Monday, August 30, 2021

#242 / We Didn't Start The Fire?

That's Billy Joel, above, with a picture from the official video of Joel singing his 1989 hit, "We Didn't Start The Fire." If you click this link you can read the complete lyrics. The chorus goes like this:

We didn't start the fire
It was always burning, since the world's been turning
We didn't start the fire
No, we didn't light it, but we tried to fight it
In case you're not familiar with it, Joel's song is what Wikipedia calls a list song: "Its fast-paced lyrics include brief references to 118 significant political, cultural, scientific, and sporting events between 1949, the year of Joel's birth, and 1989, in a mainly chronological order."
Is "We Didn't Start The Fire" one of my favorite songs? Well, not really - or at least not up until now. I have to confess that I have no recollection of ever having  heard (or heard of) this song until I read an article about it in the Wednesday, August 25, 2021, edition of The New York Times. That article brought the song to my attention. 
Well before 1989, when "We Didn't Light The Fire" was a hit, I had placed myself in a musical closed garden, bounded on all sides by the songs of Bob Dylan. If, on August 24th, someone had challenged me to name a "list song," I am pretty sure I would have responded with a reference to "Murder Most Foul," a recent Dylan composition which is his longest-playing song, ever. Actually, "Murder Most Foul," which is definitely a "list song," has some similarities to "We Didn't Start The Fire," though Dylan's song does not seek to duplicate the frenetic pace of Joel's effort.

The Times' article that drew my attention to "We Didn't Start The Fire" was written by Lindsay Zoladz, a pop music critic living in New York City. Zoladz reports that Joel's song "thrilled" her when she was four years old. Now, though, she questions her judgment. She tells us that even Billy Joel has "mocked" the song, and she sounds a bit apologetic about her early enthusiasm:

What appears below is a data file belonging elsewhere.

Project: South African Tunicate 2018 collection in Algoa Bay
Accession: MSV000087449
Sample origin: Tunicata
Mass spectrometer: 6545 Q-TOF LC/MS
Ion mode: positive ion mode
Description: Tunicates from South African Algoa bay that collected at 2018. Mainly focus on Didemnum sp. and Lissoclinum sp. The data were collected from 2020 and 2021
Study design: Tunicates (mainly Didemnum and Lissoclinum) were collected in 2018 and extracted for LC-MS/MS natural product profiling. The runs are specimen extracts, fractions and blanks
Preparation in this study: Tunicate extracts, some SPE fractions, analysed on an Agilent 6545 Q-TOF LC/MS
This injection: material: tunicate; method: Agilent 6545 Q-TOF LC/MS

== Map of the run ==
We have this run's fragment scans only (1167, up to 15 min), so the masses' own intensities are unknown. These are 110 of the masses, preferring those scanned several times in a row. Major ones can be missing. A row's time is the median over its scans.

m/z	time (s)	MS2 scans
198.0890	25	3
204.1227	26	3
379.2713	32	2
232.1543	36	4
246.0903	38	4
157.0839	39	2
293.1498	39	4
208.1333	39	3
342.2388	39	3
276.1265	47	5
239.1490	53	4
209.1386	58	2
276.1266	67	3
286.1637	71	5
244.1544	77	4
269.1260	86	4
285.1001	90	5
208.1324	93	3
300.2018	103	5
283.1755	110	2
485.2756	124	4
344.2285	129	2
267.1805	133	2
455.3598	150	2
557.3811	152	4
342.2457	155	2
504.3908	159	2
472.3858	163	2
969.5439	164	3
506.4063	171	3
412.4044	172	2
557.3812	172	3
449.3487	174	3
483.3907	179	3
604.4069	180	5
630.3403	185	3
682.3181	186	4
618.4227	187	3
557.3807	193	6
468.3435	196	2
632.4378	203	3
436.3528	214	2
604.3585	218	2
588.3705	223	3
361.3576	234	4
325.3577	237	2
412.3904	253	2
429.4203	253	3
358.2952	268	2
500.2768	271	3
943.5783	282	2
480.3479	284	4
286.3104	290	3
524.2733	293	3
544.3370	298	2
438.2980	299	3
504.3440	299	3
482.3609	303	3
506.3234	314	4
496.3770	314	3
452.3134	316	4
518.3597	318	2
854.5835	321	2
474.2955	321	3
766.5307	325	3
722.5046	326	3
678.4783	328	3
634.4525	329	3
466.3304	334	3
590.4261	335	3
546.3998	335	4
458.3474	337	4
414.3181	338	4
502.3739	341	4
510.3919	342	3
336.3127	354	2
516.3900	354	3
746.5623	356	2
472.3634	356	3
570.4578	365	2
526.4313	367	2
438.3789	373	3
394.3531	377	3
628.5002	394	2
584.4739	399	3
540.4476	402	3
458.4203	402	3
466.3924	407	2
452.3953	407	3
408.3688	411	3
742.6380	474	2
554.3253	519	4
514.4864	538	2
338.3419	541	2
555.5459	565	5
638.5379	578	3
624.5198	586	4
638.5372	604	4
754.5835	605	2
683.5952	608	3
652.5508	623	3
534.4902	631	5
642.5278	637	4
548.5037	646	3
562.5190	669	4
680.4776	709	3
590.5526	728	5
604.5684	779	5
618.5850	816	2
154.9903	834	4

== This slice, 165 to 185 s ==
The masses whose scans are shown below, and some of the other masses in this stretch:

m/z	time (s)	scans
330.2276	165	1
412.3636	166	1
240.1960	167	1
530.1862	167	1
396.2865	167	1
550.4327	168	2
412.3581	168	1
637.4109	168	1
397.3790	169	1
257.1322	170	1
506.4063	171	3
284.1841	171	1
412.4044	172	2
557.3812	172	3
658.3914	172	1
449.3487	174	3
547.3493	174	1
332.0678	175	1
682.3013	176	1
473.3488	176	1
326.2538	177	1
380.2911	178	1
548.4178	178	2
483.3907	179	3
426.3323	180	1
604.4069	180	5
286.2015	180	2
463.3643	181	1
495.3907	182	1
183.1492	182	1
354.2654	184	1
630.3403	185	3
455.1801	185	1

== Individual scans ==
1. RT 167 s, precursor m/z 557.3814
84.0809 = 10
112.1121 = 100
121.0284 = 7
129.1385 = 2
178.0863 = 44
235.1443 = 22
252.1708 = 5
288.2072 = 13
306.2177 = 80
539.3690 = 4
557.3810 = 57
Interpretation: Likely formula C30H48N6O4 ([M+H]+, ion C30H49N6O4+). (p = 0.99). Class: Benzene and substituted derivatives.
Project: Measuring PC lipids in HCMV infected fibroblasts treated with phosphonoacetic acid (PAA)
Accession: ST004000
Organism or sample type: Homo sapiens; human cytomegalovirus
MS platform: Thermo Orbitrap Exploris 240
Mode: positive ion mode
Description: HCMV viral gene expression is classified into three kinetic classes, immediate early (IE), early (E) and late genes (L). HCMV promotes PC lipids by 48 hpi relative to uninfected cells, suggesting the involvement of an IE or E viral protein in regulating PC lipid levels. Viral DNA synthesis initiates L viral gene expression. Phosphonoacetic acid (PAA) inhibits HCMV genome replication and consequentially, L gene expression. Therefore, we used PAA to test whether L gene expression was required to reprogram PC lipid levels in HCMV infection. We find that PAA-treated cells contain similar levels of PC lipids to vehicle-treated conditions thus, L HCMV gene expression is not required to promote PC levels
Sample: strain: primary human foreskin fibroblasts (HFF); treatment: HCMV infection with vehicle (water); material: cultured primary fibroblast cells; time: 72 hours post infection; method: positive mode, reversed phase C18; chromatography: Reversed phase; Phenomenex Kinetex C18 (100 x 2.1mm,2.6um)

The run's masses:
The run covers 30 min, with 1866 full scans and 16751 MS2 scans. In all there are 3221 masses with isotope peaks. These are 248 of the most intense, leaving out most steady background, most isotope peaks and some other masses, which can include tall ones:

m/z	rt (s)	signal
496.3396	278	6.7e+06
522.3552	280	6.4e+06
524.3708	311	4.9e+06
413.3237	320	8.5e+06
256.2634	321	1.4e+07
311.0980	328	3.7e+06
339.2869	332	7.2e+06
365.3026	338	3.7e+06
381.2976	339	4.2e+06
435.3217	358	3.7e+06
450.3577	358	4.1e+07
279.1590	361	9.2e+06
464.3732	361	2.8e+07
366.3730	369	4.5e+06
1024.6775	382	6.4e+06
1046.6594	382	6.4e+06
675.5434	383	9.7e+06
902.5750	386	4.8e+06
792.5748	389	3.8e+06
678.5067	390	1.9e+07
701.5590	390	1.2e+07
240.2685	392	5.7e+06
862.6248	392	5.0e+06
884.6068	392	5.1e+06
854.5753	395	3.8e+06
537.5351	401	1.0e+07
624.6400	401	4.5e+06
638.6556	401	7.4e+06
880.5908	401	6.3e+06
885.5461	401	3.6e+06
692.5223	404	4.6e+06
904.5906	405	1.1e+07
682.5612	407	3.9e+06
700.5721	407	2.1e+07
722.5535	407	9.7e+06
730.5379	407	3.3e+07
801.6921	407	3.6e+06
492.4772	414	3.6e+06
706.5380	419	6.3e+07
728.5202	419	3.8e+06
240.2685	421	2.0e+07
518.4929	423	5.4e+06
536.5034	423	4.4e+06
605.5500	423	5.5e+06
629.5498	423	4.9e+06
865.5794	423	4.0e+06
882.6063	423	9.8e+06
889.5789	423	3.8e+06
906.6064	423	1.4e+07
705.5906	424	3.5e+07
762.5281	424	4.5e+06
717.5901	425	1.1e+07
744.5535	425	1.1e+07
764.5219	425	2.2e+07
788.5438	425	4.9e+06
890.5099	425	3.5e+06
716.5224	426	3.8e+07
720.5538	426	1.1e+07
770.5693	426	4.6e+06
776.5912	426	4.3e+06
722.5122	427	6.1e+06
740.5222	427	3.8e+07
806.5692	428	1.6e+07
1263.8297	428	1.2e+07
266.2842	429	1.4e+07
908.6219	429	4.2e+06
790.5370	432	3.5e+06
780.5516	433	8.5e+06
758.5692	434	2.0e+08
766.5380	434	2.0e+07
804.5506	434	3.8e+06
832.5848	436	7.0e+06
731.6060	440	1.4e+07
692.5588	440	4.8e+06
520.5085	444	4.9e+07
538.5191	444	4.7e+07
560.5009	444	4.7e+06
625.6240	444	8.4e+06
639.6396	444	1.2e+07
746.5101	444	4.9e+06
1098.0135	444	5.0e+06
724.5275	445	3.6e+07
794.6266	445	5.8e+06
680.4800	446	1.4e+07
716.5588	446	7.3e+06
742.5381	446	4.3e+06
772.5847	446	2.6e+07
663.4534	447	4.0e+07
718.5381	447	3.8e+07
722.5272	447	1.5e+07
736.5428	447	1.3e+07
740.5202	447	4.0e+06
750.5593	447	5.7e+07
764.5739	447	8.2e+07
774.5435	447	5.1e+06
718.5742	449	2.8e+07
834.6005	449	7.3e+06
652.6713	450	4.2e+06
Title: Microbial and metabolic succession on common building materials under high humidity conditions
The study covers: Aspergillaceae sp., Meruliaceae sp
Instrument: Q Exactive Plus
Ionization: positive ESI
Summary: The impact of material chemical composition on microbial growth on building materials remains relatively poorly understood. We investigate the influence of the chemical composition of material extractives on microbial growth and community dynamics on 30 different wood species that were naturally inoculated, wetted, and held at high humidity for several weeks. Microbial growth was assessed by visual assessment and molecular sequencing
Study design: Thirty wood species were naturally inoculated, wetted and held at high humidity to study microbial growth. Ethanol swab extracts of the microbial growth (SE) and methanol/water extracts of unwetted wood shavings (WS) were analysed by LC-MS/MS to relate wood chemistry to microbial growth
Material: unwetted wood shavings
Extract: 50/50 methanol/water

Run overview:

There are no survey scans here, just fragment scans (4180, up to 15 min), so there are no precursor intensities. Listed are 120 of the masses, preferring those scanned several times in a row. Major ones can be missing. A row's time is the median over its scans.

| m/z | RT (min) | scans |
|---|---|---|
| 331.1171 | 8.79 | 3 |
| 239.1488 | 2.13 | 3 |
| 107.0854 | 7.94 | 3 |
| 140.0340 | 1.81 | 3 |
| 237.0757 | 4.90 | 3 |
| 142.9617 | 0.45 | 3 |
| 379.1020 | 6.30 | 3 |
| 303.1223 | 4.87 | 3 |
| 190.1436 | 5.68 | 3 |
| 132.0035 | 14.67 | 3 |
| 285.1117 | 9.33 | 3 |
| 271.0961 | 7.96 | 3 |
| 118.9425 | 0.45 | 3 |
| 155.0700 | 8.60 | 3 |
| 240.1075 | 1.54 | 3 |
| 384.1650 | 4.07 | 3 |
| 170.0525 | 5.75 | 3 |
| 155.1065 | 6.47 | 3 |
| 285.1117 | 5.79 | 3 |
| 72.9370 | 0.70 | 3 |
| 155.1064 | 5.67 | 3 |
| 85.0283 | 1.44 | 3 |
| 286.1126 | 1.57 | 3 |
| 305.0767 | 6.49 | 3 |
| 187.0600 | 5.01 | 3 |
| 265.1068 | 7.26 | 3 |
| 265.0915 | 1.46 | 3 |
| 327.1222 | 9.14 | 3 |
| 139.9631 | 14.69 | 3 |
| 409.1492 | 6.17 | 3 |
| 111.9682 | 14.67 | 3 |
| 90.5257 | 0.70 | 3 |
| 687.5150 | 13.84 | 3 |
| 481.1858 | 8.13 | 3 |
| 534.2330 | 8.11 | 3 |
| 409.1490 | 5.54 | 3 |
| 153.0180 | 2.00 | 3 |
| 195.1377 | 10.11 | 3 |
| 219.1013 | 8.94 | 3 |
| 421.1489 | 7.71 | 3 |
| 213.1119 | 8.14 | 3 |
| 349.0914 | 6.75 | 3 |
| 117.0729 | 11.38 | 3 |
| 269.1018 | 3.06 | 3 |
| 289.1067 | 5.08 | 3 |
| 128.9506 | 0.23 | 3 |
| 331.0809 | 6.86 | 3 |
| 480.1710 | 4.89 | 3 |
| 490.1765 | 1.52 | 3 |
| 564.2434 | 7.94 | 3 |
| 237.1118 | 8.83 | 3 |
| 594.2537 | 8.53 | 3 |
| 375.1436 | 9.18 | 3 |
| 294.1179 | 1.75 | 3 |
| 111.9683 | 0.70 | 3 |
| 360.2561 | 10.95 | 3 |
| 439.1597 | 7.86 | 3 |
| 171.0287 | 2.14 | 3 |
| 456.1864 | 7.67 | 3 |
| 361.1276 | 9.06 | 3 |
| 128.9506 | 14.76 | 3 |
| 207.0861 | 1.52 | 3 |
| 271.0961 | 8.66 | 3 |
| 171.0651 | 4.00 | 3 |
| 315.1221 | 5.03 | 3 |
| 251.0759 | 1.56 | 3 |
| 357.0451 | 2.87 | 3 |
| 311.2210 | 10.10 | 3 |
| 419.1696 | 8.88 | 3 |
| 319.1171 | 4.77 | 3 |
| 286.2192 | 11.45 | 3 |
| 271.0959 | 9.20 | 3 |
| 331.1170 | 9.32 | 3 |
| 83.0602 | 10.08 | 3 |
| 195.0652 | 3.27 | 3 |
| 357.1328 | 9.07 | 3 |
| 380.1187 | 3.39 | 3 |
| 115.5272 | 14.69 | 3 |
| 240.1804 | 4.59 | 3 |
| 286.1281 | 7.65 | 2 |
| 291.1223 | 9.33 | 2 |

I have ... felt a need to ... avoid coming to terms with an embarrassing truth, which is that my first favorite song — yes, me, a person who grew up to be a professional music critic — is a song hated so vehemently by some people that its own Apple Music catalog description admits that it regularly shows up on “worst song” lists. It certainly seems to be one of the most parodied songs in pop music history. Even its own composer has an ambivalent-at-best relationship to its existence and has repeatedly compared its monotonous melody to a “dentist’s drill” and “a droning mosquito.”
I am talking about Billy Joel and his notorious, wildly mystifying 1989 U.S.-history-lesson-on-Adderall “We Didn’t Start the Fire,” which as a 4-year-old I believed to be the greatest song ever recorded. 
I  would definitely say that "We Didn't Light The Fire" is NOT "the greatest song ever recorded" - and it appears to me that even Zoladz would agree, at this point. Nonetheless, having now been introduced to the song, let me say that I like it quite a bit. I particularly like the official video (available below) which starts off with clips from "I Love Lucy," which is something I do remember from my far-off youth. I certainly encourage anyone reading this blog posting to watch the video. It's a bit over four minutes in length.